Don’t believe promises that you’ll make money or earn guaranteed returns. No one can guarantee you’ll make lots of money with little to no risk. Anyone who promises you that is a scammer.

Reject the high-pressure pitch. Scammers will often pressure you to act fast, saying that you’ll miss the opportunity if you fail to act quickly – “This offer will end tomorrow.” They try to plant an image in your head of what life will be like when you’re rich. Don’t believe it. Legitimate investments let you take the time you need to investigate before spending any money. Anyone who promises to make you rich quickly is a scammer.

Do your own research. Don’t make any investment until you’ve checked it out and fully understand what you’re investing in, and the terms of the offer. Research the investment and the person offering it. Search online for the name of the company plus “review,” “complaint,” or “scam.”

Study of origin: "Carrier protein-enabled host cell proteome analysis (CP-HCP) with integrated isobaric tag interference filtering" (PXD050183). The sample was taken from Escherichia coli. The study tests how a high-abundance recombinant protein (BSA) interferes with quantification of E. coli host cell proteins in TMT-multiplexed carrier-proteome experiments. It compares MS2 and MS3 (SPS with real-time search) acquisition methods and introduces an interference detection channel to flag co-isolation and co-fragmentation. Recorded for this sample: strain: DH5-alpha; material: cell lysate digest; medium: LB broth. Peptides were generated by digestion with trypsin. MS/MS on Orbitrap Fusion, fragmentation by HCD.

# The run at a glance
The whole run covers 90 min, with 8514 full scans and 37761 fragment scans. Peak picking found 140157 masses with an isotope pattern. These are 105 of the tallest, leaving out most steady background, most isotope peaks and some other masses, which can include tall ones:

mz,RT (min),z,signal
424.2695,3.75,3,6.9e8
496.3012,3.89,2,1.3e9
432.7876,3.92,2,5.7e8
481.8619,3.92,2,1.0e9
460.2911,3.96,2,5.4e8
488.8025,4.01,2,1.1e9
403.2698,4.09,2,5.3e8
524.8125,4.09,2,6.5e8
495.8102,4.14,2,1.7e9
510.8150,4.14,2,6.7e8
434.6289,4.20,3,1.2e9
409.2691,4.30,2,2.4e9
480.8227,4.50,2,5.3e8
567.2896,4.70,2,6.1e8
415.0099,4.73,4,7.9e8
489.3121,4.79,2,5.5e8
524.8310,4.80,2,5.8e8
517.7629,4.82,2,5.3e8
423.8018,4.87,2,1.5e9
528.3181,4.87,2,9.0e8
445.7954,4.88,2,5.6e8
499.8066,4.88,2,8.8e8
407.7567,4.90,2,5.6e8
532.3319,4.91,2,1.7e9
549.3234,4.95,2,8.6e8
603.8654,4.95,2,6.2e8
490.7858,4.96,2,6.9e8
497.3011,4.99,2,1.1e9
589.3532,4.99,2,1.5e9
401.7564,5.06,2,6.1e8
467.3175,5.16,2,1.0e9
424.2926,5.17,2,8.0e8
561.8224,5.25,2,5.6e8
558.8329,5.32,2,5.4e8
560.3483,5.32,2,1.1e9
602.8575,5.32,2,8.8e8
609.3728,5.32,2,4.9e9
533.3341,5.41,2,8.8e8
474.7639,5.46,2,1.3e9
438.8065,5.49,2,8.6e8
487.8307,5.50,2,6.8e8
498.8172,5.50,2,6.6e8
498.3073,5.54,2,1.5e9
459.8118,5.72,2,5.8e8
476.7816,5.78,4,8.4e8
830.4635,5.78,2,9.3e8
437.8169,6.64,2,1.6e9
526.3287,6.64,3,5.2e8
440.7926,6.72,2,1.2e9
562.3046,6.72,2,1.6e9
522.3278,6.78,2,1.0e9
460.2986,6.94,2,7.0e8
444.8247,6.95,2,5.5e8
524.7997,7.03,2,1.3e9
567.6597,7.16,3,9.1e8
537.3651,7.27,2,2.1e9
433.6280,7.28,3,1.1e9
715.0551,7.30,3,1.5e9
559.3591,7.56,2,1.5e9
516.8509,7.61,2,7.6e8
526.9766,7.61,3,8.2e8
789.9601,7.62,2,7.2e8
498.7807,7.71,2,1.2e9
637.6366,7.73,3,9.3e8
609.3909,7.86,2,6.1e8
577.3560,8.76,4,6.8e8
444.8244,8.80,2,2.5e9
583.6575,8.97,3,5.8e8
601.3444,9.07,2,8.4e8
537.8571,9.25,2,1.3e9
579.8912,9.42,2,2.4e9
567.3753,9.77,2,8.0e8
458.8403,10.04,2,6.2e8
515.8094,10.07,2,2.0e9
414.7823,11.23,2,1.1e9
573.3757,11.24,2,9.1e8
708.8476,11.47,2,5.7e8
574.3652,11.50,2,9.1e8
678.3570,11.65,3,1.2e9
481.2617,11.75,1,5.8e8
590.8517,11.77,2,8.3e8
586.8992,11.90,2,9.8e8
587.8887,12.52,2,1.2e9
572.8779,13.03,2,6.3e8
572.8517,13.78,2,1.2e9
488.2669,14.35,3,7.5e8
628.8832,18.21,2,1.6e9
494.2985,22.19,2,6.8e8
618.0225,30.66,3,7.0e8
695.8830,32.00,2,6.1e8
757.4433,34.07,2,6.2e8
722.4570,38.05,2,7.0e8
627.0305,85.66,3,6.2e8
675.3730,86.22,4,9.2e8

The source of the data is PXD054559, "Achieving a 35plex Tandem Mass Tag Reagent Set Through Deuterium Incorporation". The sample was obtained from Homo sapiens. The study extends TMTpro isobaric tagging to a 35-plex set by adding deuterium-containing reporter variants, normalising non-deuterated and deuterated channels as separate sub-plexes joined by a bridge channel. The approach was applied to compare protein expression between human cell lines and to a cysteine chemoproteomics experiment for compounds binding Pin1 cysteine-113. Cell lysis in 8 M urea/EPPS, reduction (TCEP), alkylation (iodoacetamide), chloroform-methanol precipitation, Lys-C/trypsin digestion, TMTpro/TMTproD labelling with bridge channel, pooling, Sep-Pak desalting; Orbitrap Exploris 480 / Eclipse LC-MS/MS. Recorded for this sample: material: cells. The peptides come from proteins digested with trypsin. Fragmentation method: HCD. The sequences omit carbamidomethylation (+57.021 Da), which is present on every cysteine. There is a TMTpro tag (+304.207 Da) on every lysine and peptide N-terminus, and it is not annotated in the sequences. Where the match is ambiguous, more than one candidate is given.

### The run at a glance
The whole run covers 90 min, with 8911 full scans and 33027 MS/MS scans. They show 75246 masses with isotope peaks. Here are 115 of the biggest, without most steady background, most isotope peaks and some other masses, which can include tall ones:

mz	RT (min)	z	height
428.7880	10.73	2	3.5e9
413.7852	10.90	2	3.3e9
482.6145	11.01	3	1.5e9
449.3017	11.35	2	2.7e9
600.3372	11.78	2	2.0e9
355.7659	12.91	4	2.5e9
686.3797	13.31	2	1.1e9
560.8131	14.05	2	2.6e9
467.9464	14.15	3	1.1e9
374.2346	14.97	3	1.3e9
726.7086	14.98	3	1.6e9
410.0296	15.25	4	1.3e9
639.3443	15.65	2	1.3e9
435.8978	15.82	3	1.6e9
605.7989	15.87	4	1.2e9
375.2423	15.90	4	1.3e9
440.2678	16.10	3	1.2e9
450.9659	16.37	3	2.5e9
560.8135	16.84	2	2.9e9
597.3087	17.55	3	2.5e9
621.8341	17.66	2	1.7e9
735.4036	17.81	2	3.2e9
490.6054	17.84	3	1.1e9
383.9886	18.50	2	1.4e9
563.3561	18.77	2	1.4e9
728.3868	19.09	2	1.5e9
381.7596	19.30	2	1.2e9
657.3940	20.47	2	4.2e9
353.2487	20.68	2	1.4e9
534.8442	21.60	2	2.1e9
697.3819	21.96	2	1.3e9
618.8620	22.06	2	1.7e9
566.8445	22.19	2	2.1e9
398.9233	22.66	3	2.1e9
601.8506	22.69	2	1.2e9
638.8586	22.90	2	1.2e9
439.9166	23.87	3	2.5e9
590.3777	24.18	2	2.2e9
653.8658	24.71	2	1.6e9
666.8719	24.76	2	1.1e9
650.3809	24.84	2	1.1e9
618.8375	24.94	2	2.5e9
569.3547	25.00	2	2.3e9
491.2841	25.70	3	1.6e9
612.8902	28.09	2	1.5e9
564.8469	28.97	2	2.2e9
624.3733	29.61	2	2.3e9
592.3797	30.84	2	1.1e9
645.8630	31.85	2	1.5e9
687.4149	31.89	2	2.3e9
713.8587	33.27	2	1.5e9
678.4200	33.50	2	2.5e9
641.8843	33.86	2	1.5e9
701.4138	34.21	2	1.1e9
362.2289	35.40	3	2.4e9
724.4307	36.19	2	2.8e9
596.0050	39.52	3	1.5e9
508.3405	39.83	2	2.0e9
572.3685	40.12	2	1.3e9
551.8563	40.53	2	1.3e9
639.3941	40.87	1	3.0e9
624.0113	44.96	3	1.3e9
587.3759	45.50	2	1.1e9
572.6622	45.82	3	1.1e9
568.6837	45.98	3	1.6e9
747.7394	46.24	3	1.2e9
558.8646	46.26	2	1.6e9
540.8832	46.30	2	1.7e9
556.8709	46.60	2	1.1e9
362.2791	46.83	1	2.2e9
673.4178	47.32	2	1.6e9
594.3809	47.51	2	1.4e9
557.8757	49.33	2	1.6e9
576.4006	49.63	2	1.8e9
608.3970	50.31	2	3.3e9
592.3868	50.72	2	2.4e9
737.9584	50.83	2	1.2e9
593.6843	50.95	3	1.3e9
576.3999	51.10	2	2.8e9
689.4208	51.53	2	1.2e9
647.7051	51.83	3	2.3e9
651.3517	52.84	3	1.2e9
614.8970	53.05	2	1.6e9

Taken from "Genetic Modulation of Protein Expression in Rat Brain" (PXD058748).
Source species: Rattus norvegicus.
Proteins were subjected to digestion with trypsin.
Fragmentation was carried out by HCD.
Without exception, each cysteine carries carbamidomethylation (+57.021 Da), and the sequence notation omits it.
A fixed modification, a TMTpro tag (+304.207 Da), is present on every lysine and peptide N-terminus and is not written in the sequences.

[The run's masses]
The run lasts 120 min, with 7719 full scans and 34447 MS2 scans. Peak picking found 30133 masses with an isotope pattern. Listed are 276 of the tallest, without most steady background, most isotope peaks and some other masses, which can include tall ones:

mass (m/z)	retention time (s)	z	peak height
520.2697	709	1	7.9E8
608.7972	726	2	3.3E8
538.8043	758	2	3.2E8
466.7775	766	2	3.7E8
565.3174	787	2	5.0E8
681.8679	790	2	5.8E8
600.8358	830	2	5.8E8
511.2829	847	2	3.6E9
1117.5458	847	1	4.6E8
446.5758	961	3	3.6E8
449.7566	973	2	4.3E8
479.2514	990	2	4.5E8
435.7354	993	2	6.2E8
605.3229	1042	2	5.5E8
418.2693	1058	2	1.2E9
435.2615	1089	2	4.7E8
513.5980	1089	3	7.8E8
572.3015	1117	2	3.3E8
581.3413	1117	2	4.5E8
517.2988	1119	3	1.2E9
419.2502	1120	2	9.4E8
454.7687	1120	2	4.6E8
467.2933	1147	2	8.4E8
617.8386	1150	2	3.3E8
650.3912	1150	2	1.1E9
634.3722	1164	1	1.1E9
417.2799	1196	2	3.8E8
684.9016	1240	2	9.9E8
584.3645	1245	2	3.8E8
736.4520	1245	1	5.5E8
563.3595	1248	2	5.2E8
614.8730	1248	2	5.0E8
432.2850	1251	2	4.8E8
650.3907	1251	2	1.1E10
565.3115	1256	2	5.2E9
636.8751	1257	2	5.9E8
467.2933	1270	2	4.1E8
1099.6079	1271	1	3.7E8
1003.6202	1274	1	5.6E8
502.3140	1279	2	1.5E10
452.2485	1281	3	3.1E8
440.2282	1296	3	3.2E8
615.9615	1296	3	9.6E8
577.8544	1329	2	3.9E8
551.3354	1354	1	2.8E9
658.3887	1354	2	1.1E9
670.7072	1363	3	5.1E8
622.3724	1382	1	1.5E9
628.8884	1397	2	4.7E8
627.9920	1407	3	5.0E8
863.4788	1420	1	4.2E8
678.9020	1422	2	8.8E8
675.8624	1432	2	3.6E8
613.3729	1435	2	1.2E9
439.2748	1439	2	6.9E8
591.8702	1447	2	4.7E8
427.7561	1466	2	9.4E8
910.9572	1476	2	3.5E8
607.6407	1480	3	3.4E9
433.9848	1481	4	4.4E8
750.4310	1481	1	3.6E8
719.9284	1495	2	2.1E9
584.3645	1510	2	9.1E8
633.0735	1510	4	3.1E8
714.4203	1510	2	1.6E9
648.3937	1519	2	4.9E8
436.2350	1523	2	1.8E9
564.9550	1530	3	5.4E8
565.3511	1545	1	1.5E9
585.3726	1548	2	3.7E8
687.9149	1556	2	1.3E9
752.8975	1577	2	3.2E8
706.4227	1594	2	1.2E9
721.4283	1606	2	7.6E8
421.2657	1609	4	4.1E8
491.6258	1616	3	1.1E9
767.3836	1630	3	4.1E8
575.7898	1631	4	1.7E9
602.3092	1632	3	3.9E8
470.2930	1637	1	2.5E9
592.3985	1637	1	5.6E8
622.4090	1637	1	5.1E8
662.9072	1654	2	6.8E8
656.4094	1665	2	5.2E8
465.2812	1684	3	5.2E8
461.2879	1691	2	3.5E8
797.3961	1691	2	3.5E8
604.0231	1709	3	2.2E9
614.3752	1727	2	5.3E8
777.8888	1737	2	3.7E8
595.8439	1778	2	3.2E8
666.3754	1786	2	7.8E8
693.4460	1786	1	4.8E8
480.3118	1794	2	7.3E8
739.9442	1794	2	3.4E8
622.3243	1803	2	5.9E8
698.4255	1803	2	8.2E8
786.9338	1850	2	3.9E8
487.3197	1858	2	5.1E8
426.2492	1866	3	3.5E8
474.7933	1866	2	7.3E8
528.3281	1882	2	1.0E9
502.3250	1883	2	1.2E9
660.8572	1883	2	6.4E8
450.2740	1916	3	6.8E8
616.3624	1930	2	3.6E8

You are probably able to spot a scam, but chances are, you know others who don’t. Sharing what you know could help a family member, colleague, servicemember, veteran, or neighbor in your life avoid investment scams. 

(If you have identified a scam, please report it at

Another scam we’ve seen increase this year is the “You got the job” scam. These usually offer the opportunity to work from home and make “top dollar.”  They may offer to send you a check to buy supplies.  You don’t really understand what the “job” is, but they will stay in touch constantly, promising a large check but slowly asking for money to “assure you the best payout.” 

Your alarm bells should be ringing about now. This dream job has the earmarks of a job scam.

Last year, tens of thousands of people in this country reported business and job opportunity scams to the Federal Trade Commission, making them one of the Top 10 frauds reported to the FTC in 2022.